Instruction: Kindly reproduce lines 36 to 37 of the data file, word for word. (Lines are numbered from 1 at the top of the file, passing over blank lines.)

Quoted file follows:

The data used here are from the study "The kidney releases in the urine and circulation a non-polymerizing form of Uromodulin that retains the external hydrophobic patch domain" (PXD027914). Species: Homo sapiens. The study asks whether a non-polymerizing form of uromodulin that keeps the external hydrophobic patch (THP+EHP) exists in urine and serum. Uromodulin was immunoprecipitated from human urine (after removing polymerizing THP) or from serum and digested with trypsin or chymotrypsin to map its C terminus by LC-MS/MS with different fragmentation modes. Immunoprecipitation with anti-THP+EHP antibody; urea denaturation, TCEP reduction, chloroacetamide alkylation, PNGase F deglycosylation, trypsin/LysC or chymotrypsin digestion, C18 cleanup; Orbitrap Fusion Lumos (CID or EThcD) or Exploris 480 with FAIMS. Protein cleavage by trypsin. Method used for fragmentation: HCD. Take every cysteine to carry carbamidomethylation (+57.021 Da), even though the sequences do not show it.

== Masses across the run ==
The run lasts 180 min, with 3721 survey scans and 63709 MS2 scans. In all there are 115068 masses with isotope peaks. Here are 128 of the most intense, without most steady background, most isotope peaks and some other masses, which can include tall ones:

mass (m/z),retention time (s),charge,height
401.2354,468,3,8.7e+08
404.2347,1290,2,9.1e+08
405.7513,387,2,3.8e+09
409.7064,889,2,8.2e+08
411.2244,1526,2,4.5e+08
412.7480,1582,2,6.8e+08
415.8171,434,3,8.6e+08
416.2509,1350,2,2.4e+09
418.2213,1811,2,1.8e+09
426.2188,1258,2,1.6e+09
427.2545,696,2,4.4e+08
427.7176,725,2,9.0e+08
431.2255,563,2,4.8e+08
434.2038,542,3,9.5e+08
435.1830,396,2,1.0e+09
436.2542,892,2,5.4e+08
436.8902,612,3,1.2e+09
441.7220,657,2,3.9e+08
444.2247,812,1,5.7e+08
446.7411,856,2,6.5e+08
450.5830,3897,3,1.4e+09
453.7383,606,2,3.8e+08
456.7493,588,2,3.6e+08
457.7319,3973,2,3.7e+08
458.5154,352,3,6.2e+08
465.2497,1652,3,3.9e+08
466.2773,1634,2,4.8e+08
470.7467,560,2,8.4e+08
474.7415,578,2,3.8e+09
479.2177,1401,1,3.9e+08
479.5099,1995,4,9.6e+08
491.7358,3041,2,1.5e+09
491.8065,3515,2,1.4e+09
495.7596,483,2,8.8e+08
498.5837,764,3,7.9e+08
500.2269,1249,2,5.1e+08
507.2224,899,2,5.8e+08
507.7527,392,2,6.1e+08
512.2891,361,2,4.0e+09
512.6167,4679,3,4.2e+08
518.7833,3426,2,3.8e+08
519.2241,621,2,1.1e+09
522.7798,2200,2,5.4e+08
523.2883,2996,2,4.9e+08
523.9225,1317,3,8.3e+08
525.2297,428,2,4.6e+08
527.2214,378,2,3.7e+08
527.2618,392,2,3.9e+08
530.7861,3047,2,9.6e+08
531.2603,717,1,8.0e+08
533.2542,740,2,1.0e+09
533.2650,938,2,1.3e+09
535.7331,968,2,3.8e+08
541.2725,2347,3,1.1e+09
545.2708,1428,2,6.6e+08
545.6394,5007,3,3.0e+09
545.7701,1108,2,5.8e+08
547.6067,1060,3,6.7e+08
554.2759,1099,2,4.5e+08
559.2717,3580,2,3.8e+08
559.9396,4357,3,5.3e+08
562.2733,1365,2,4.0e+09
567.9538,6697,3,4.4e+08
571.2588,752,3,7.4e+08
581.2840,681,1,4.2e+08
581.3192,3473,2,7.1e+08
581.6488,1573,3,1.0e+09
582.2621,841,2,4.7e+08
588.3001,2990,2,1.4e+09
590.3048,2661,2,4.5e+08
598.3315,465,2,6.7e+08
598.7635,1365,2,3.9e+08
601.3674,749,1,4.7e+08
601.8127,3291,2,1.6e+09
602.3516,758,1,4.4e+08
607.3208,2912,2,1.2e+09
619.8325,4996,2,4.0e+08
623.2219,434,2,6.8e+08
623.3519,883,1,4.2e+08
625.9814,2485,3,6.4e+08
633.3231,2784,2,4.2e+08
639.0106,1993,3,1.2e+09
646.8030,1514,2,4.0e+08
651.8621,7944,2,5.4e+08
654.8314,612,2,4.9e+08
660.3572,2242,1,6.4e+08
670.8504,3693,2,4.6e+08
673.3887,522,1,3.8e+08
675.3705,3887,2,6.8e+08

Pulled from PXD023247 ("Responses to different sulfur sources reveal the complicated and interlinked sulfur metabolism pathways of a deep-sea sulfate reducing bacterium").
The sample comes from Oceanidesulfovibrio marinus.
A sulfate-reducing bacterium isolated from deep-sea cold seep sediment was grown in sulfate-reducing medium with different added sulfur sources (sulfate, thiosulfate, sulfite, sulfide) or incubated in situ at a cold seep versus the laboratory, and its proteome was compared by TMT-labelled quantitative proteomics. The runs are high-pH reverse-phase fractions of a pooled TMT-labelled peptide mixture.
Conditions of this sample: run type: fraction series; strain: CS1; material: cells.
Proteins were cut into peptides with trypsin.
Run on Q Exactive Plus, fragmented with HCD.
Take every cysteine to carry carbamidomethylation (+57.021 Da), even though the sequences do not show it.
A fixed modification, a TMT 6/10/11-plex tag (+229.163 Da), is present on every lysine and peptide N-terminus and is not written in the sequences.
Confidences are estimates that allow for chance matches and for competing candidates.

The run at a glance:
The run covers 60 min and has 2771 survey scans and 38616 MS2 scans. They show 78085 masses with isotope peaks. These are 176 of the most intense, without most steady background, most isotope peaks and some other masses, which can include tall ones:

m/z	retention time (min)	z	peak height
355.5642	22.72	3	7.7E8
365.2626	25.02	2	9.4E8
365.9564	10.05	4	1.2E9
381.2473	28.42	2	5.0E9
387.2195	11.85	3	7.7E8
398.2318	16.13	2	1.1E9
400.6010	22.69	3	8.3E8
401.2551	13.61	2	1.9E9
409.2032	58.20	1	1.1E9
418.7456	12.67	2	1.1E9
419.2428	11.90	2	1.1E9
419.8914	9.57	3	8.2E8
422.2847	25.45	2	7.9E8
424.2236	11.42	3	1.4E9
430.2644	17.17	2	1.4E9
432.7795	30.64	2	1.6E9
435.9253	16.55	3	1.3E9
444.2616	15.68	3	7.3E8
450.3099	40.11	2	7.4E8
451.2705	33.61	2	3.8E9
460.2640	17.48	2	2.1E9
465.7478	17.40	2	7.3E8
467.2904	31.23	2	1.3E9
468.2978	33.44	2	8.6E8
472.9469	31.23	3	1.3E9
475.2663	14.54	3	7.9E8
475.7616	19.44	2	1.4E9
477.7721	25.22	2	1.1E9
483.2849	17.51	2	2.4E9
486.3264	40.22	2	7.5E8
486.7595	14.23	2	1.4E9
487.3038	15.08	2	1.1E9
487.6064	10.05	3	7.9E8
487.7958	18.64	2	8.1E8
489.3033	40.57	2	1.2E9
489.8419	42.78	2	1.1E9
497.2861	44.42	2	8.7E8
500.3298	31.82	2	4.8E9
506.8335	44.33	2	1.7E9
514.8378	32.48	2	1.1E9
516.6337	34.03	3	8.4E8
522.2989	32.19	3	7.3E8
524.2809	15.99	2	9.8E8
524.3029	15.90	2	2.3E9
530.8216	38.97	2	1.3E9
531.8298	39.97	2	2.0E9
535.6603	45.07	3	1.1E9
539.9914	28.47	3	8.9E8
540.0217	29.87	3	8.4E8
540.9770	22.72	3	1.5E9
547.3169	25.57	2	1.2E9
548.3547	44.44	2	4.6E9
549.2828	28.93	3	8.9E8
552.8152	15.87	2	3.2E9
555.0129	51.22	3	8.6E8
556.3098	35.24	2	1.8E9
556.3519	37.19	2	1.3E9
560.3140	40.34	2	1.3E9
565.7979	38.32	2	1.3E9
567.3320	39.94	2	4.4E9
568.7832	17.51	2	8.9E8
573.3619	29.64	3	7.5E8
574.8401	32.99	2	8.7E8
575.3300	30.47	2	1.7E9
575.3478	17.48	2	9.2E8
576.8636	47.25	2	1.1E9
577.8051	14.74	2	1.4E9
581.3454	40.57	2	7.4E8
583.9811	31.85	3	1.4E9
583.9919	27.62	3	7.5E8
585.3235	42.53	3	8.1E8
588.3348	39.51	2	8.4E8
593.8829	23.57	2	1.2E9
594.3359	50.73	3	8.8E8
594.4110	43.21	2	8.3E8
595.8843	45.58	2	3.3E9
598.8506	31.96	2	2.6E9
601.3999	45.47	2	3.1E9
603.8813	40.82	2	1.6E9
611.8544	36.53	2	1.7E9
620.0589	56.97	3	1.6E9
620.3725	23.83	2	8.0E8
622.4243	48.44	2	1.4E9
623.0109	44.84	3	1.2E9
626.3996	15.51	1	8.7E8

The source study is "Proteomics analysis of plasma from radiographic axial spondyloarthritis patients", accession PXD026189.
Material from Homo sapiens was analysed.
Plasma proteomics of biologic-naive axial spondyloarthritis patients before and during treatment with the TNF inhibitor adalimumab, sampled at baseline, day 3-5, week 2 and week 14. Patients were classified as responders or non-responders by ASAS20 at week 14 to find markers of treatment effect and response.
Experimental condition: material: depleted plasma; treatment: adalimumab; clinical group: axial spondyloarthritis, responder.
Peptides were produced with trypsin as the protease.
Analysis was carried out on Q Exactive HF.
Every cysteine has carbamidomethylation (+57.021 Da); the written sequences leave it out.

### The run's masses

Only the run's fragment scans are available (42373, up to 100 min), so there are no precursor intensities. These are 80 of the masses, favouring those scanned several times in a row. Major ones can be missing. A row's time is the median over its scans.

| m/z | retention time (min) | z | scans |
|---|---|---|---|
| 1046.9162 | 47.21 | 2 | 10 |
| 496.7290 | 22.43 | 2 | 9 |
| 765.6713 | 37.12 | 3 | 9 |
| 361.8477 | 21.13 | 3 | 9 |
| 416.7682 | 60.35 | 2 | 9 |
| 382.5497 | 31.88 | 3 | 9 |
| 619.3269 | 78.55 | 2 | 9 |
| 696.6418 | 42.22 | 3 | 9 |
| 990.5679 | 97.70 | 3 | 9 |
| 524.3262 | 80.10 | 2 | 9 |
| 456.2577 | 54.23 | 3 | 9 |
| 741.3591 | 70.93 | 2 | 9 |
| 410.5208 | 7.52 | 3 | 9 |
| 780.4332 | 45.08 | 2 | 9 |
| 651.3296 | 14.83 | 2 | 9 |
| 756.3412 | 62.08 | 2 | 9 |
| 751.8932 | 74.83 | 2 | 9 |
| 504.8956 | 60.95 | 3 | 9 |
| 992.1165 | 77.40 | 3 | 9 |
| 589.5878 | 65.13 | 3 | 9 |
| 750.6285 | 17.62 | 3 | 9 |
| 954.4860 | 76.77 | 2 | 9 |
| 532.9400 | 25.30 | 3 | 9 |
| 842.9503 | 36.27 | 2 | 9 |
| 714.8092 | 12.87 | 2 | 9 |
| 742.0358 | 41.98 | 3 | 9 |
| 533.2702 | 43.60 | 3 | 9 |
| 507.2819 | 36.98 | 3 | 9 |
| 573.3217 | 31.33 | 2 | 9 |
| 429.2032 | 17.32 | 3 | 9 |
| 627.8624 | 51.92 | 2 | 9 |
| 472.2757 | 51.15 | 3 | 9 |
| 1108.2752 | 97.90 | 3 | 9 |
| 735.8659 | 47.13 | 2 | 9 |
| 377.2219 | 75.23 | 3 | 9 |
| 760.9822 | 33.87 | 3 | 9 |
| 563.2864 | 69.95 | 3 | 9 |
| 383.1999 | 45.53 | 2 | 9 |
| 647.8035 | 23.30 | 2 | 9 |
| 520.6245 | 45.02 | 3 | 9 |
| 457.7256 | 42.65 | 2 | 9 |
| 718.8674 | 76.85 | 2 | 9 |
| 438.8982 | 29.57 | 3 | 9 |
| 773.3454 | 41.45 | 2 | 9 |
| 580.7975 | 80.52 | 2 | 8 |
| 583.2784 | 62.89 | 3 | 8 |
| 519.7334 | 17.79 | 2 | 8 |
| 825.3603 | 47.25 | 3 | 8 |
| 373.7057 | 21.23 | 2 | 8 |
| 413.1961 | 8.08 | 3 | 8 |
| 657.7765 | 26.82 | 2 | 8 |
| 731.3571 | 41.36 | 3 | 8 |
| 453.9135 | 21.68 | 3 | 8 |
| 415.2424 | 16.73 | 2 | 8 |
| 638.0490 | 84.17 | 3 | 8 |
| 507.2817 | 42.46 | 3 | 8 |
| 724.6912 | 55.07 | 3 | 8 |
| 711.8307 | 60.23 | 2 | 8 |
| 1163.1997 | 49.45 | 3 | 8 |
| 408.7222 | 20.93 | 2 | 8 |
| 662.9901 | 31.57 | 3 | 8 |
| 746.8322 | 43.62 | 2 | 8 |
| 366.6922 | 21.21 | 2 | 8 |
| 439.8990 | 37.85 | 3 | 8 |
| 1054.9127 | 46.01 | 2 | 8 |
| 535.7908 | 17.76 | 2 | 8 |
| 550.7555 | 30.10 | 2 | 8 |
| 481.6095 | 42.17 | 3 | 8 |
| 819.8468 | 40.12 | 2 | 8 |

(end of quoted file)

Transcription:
491.7358,3041,2,1.5e+09
491.8065,3515,2,1.4e+09